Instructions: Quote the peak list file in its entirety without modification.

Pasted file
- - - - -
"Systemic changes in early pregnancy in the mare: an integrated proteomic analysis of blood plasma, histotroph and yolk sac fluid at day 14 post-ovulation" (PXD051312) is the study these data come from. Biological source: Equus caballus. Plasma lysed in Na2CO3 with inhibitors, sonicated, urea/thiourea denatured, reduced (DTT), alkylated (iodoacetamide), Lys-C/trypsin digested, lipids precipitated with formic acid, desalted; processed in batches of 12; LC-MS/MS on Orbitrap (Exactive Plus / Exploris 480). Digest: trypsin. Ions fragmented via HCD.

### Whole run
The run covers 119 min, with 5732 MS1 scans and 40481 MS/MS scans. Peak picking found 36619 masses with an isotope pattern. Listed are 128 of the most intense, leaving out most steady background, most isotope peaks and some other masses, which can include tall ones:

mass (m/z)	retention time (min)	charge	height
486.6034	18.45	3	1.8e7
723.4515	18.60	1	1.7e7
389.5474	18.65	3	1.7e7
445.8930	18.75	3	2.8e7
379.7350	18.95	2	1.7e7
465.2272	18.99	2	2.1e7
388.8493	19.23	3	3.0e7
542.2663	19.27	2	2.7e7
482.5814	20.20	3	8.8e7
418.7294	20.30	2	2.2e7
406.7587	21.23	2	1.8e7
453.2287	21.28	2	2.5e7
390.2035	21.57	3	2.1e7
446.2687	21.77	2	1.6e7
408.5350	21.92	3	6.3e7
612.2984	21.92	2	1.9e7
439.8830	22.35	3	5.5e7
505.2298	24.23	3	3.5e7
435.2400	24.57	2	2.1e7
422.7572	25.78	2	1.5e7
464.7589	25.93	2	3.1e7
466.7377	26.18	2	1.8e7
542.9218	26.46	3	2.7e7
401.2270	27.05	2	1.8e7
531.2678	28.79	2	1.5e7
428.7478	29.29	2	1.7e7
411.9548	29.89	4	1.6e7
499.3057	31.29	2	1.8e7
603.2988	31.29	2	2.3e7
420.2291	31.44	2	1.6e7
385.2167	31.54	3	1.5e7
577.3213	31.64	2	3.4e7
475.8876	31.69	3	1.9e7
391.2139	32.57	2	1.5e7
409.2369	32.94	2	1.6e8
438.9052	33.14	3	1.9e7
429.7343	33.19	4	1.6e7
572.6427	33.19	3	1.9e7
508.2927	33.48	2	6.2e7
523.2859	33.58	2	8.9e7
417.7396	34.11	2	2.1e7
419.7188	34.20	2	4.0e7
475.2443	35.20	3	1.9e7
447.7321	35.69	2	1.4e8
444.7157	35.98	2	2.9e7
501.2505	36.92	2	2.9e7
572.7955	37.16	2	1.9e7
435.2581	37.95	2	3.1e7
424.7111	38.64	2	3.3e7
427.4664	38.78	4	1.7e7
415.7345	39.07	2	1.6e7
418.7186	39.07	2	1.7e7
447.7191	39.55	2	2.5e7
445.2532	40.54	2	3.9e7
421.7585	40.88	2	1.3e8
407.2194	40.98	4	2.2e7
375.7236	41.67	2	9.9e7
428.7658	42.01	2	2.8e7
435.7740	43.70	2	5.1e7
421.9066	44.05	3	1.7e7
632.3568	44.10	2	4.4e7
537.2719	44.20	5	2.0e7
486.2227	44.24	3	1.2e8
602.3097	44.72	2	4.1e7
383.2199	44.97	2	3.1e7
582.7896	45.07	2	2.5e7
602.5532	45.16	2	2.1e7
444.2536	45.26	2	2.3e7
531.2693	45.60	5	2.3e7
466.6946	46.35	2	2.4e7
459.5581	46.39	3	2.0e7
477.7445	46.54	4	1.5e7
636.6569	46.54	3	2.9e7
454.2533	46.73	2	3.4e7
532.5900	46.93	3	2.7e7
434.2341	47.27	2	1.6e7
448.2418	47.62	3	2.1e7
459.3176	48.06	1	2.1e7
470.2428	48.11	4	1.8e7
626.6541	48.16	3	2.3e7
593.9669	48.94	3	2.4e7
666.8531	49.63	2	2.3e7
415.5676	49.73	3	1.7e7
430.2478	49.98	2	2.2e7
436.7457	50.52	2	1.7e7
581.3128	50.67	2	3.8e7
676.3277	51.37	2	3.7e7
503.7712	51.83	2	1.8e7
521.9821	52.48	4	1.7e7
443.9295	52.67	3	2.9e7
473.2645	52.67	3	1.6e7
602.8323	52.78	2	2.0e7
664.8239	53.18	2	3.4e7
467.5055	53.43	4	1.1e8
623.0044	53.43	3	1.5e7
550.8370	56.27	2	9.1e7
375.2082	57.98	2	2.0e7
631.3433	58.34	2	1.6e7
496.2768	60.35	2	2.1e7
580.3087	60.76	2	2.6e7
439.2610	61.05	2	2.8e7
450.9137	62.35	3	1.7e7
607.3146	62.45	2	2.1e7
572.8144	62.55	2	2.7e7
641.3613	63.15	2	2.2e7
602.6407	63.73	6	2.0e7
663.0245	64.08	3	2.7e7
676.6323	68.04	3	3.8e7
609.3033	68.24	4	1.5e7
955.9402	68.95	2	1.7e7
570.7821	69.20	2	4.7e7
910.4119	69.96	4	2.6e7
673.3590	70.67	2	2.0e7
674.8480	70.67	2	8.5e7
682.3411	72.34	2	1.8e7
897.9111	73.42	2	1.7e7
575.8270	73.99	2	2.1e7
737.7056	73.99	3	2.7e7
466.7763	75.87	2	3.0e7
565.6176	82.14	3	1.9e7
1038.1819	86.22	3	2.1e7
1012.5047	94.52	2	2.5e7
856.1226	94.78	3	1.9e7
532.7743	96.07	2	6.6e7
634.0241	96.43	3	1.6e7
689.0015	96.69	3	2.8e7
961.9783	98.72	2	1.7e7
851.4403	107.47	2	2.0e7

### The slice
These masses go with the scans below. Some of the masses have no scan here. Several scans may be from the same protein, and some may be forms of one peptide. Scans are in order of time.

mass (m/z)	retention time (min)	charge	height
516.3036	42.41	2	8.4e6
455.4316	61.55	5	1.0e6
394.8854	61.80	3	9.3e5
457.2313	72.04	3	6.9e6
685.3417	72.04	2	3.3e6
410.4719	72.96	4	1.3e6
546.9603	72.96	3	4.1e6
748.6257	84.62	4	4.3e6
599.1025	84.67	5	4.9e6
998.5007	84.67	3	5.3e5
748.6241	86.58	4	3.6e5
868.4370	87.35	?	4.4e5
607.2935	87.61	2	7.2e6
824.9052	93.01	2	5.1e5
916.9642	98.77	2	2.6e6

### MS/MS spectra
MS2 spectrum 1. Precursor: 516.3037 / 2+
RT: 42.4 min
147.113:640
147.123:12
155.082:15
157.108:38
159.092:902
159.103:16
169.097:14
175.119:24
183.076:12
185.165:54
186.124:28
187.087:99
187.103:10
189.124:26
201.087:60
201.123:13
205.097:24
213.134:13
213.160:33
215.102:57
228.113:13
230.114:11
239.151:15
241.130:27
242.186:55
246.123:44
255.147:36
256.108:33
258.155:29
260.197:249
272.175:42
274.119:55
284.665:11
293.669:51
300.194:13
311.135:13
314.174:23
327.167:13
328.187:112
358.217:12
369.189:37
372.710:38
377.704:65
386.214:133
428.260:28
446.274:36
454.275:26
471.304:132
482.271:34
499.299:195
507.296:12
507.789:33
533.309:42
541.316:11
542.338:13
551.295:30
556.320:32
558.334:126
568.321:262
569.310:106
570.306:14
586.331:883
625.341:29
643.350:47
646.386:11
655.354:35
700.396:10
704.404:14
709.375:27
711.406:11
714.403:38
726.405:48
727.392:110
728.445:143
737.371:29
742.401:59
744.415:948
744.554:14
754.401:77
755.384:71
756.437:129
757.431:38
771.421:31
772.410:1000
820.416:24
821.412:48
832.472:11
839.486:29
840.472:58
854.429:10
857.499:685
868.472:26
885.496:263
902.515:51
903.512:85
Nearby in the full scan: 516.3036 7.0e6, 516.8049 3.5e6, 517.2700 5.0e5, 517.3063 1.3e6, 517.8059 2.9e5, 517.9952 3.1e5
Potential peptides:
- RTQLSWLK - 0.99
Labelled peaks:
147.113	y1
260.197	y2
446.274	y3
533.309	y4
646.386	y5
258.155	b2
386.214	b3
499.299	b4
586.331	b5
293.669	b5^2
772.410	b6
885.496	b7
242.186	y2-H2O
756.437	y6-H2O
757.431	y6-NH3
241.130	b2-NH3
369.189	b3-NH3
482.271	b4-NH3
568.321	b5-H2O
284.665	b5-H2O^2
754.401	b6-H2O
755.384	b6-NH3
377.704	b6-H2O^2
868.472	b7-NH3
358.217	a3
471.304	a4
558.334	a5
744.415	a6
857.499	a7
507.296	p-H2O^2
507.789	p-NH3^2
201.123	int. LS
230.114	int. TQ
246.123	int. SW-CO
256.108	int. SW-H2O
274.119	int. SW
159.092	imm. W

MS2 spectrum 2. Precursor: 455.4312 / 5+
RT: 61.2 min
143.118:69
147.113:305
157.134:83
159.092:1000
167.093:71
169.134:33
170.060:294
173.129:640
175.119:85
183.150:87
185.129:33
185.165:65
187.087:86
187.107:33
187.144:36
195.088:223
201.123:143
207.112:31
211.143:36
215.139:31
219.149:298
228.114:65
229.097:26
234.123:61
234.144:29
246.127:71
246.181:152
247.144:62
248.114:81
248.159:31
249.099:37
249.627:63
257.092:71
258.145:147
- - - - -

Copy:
"Systemic changes in early pregnancy in the mare: an integrated proteomic analysis of blood plasma, histotroph and yolk sac fluid at day 14 post-ovulation" (PXD051312) is the study these data come from. Biological source: Equus caballus. Plasma lysed in Na2CO3 with inhibitors, sonicated, urea/thiourea denatured, reduced (DTT), alkylated (iodoacetamide), Lys-C/trypsin digested, lipids precipitated with formic acid, desalted; processed in batches of 12; LC-MS/MS on Orbitrap (Exactive Plus / Exploris 480). Digest: trypsin. Ions fragmented via HCD.

### Whole run
The run covers 119 min, with 5732 MS1 scans and 40481 MS/MS scans. Peak picking found 36619 masses with an isotope pattern. Listed are 128 of the most intense, leaving out most steady background, most isotope peaks and some other masses, which can include tall ones:

mass (m/z)	retention time (min)	charge	height
486.6034	18.45	3	1.8e7
723.4515	18.60	1	1.7e7
389.5474	18.65	3	1.7e7
445.8930	18.75	3	2.8e7
379.7350	18.95	2	1.7e7
465.2272	18.99	2	2.1e7
388.8493	19.23	3	3.0e7
542.2663	19.27	2	2.7e7
482.5814	20.20	3	8.8e7
418.7294	20.30	2	2.2e7
406.7587	21.23	2	1.8e7
453.2287	21.28	2	2.5e7
390.2035	21.57	3	2.1e7
446.2687	21.77	2	1.6e7
408.5350	21.92	3	6.3e7
612.2984	21.92	2	1.9e7
439.8830	22.35	3	5.5e7
505.2298	24.23	3	3.5e7
435.2400	24.57	2	2.1e7
422.7572	25.78	2	1.5e7
464.7589	25.93	2	3.1e7
466.7377	26.18	2	1.8e7
542.9218	26.46	3	2.7e7
401.2270	27.05	2	1.8e7
531.2678	28.79	2	1.5e7
428.7478	29.29	2	1.7e7
411.9548	29.89	4	1.6e7
499.3057	31.29	2	1.8e7
603.2988	31.29	2	2.3e7
420.2291	31.44	2	1.6e7
385.2167	31.54	3	1.5e7
577.3213	31.64	2	3.4e7
475.8876	31.69	3	1.9e7
391.2139	32.57	2	1.5e7
409.2369	32.94	2	1.6e8
438.9052	33.14	3	1.9e7
429.7343	33.19	4	1.6e7
572.6427	33.19	3	1.9e7
508.2927	33.48	2	6.2e7
523.2859	33.58	2	8.9e7
417.7396	34.11	2	2.1e7
419.7188	34.20	2	4.0e7
475.2443	35.20	3	1.9e7
447.7321	35.69	2	1.4e8
444.7157	35.98	2	2.9e7
501.2505	36.92	2	2.9e7
572.7955	37.16	2	1.9e7
435.2581	37.95	2	3.1e7
424.7111	38.64	2	3.3e7
427.4664	38.78	4	1.7e7
415.7345	39.07	2	1.6e7
418.7186	39.07	2	1.7e7
447.7191	39.55	2	2.5e7
445.2532	40.54	2	3.9e7
421.7585	40.88	2	1.3e8
407.2194	40.98	4	2.2e7
375.7236	41.67	2	9.9e7
428.7658	42.01	2	2.8e7
435.7740	43.70	2	5.1e7
421.9066	44.05	3	1.7e7
632.3568	44.10	2	4.4e7
537.2719	44.20	5	2.0e7
486.2227	44.24	3	1.2e8
602.3097	44.72	2	4.1e7
383.2199	44.97	2	3.1e7
582.7896	45.07	2	2.5e7
602.5532	45.16	2	2.1e7
444.2536	45.26	2	2.3e7
531.2693	45.60	5	2.3e7
466.6946	46.35	2	2.4e7
459.5581	46.39	3	2.0e7
477.7445	46.54	4	1.5e7
636.6569	46.54	3	2.9e7
454.2533	46.73	2	3.4e7
532.5900	46.93	3	2.7e7
434.2341	47.27	2	1.6e7
448.2418	47.62	3	2.1e7
459.3176	48.06	1	2.1e7
470.2428	48.11	4	1.8e7
626.6541	48.16	3	2.3e7
593.9669	48.94	3	2.4e7
666.8531	49.63	2	2.3e7
415.5676	49.73	3	1.7e7
430.2478	49.98	2	2.2e7
436.7457	50.52	2	1.7e7
581.3128	50.67	2	3.8e7
676.3277	51.37	2	3.7e7
503.7712	51.83	2	1.8e7
521.9821	52.48	4	1.7e7
443.9295	52.67	3	2.9e7
473.2645	52.67	3	1.6e7
602.8323	52.78	2	2.0e7
664.8239	53.18	2	3.4e7
467.5055	53.43	4	1.1e8
623.0044	53.43	3	1.5e7
550.8370	56.27	2	9.1e7
375.2082	57.98	2	2.0e7
631.3433	58.34	2	1.6e7
496.2768	60.35	2	2.1e7
580.3087	60.76	2	2.6e7
439.2610	61.05	2	2.8e7
450.9137	62.35	3	1.7e7
607.3146	62.45	2	2.1e7
572.8144	62.55	2	2.7e7
641.3613	63.15	2	2.2e7
602.6407	63.73	6	2.0e7
663.0245	64.08	3	2.7e7
676.6323	68.04	3	3.8e7
609.3033	68.24	4	1.5e7
955.9402	68.95	2	1.7e7
570.7821	69.20	2	4.7e7
910.4119	69.96	4	2.6e7
673.3590	70.67	2	2.0e7
674.8480	70.67	2	8.5e7
682.3411	72.34	2	1.8e7
897.9111	73.42	2	1.7e7
575.8270	73.99	2	2.1e7
737.7056	73.99	3	2.7e7
466.7763	75.87	2	3.0e7
565.6176	82.14	3	1.9e7
1038.1819	86.22	3	2.1e7
1012.5047	94.52	2	2.5e7
856.1226	94.78	3	1.9e7
532.7743	96.07	2	6.6e7
634.0241	96.43	3	1.6e7
689.0015	96.69	3	2.8e7
961.9783	98.72	2	1.7e7
851.4403	107.47	2	2.0e7

### The slice
These masses go with the scans below. Some of the masses have no scan here. Several scans may be from the same protein, and some may be forms of one peptide. Scans are in order of time.

mass (m/z)	retention time (min)	charge	height
516.3036	42.41	2	8.4e6
455.4316	61.55	5	1.0e6
394.8854	61.80	3	9.3e5
457.2313	72.04	3	6.9e6
685.3417	72.04	2	3.3e6
410.4719	72.96	4	1.3e6
546.9603	72.96	3	4.1e6
748.6257	84.62	4	4.3e6
599.1025	84.67	5	4.9e6
998.5007	84.67	3	5.3e5
748.6241	86.58	4	3.6e5
868.4370	87.35	?	4.4e5
607.2935	87.61	2	7.2e6
824.9052	93.01	2	5.1e5
916.9642	98.77	2	2.6e6

### MS/MS spectra
MS2 spectrum 1. Precursor: 516.3037 / 2+
RT: 42.4 min
147.113:640
147.123:12
155.082:15
157.108:38
159.092:902
159.103:16
169.097:14
175.119:24
183.076:12
185.165:54
186.124:28
187.087:99
187.103:10
189.124:26
201.087:60
201.123:13
205.097:24
213.134:13
213.160:33
215.102:57
228.113:13
230.114:11
239.151:15
241.130:27
242.186:55
246.123:44
255.147:36
256.108:33
258.155:29
260.197:249
272.175:42
274.119:55
284.665:11
293.669:51
300.194:13
311.135:13
314.174:23
327.167:13
328.187:112
358.217:12
369.189:37
372.710:38
377.704:65
386.214:133
428.260:28
446.274:36
454.275:26
471.304:132
482.271:34
499.299:195
507.296:12
507.789:33
533.309:42
541.316:11
542.338:13
551.295:30
556.320:32
558.334:126
568.321:262
569.310:106
570.306:14
586.331:883
625.341:29
643.350:47
646.386:11
655.354:35
700.396:10
704.404:14
709.375:27
711.406:11
714.403:38
726.405:48
727.392:110
728.445:143
737.371:29
742.401:59
744.415:948
744.554:14
754.401:77
755.384:71
756.437:129
757.431:38
771.421:31
772.410:1000
820.416:24
821.412:48
832.472:11
839.486:29
840.472:58
854.429:10
857.499:685
868.472:26
885.496:263
902.515:51
903.512:85
Nearby in the full scan: 516.3036 7.0e6, 516.8049 3.5e6, 517.2700 5.0e5, 517.3063 1.3e6, 517.8059 2.9e5, 517.9952 3.1e5
Potential peptides:
- RTQLSWLK - 0.99
Labelled peaks:
147.113	y1
260.197	y2
446.274	y3
533.309	y4
646.386	y5
258.155	b2
386.214	b3
499.299	b4
586.331	b5
293.669	b5^2
772.410	b6
885.496	b7
242.186	y2-H2O
756.437	y6-H2O
757.431	y6-NH3
241.130	b2-NH3
369.189	b3-NH3
482.271	b4-NH3
568.321	b5-H2O
284.665	b5-H2O^2
754.401	b6-H2O
755.384	b6-NH3
377.704	b6-H2O^2
868.472	b7-NH3
358.217	a3
471.304	a4
558.334	a5
744.415	a6
857.499	a7
507.296	p-H2O^2
507.789	p-NH3^2
201.123	int. LS
230.114	int. TQ
246.123	int. SW-CO
256.108	int. SW-H2O
274.119	int. SW
159.092	imm. W

MS2 spectrum 2. Precursor: 455.4312 / 5+
RT: 61.2 min
143.118:69
147.113:305
157.134:83
159.092:1000
167.093:71
169.134:33
170.060:294
173.129:640
175.119:85
183.150:87
185.129:33
185.165:65
187.087:86
187.107:33
187.144:36
195.088:223
201.123:143
207.112:31
211.143:36
215.139:31
219.149:298
228.114:65
229.097:26
234.123:61
234.144:29
246.127:71
246.181:152
247.144:62
248.114:81
248.159:31
249.099:37
249.627:63
257.092:71
258.145:147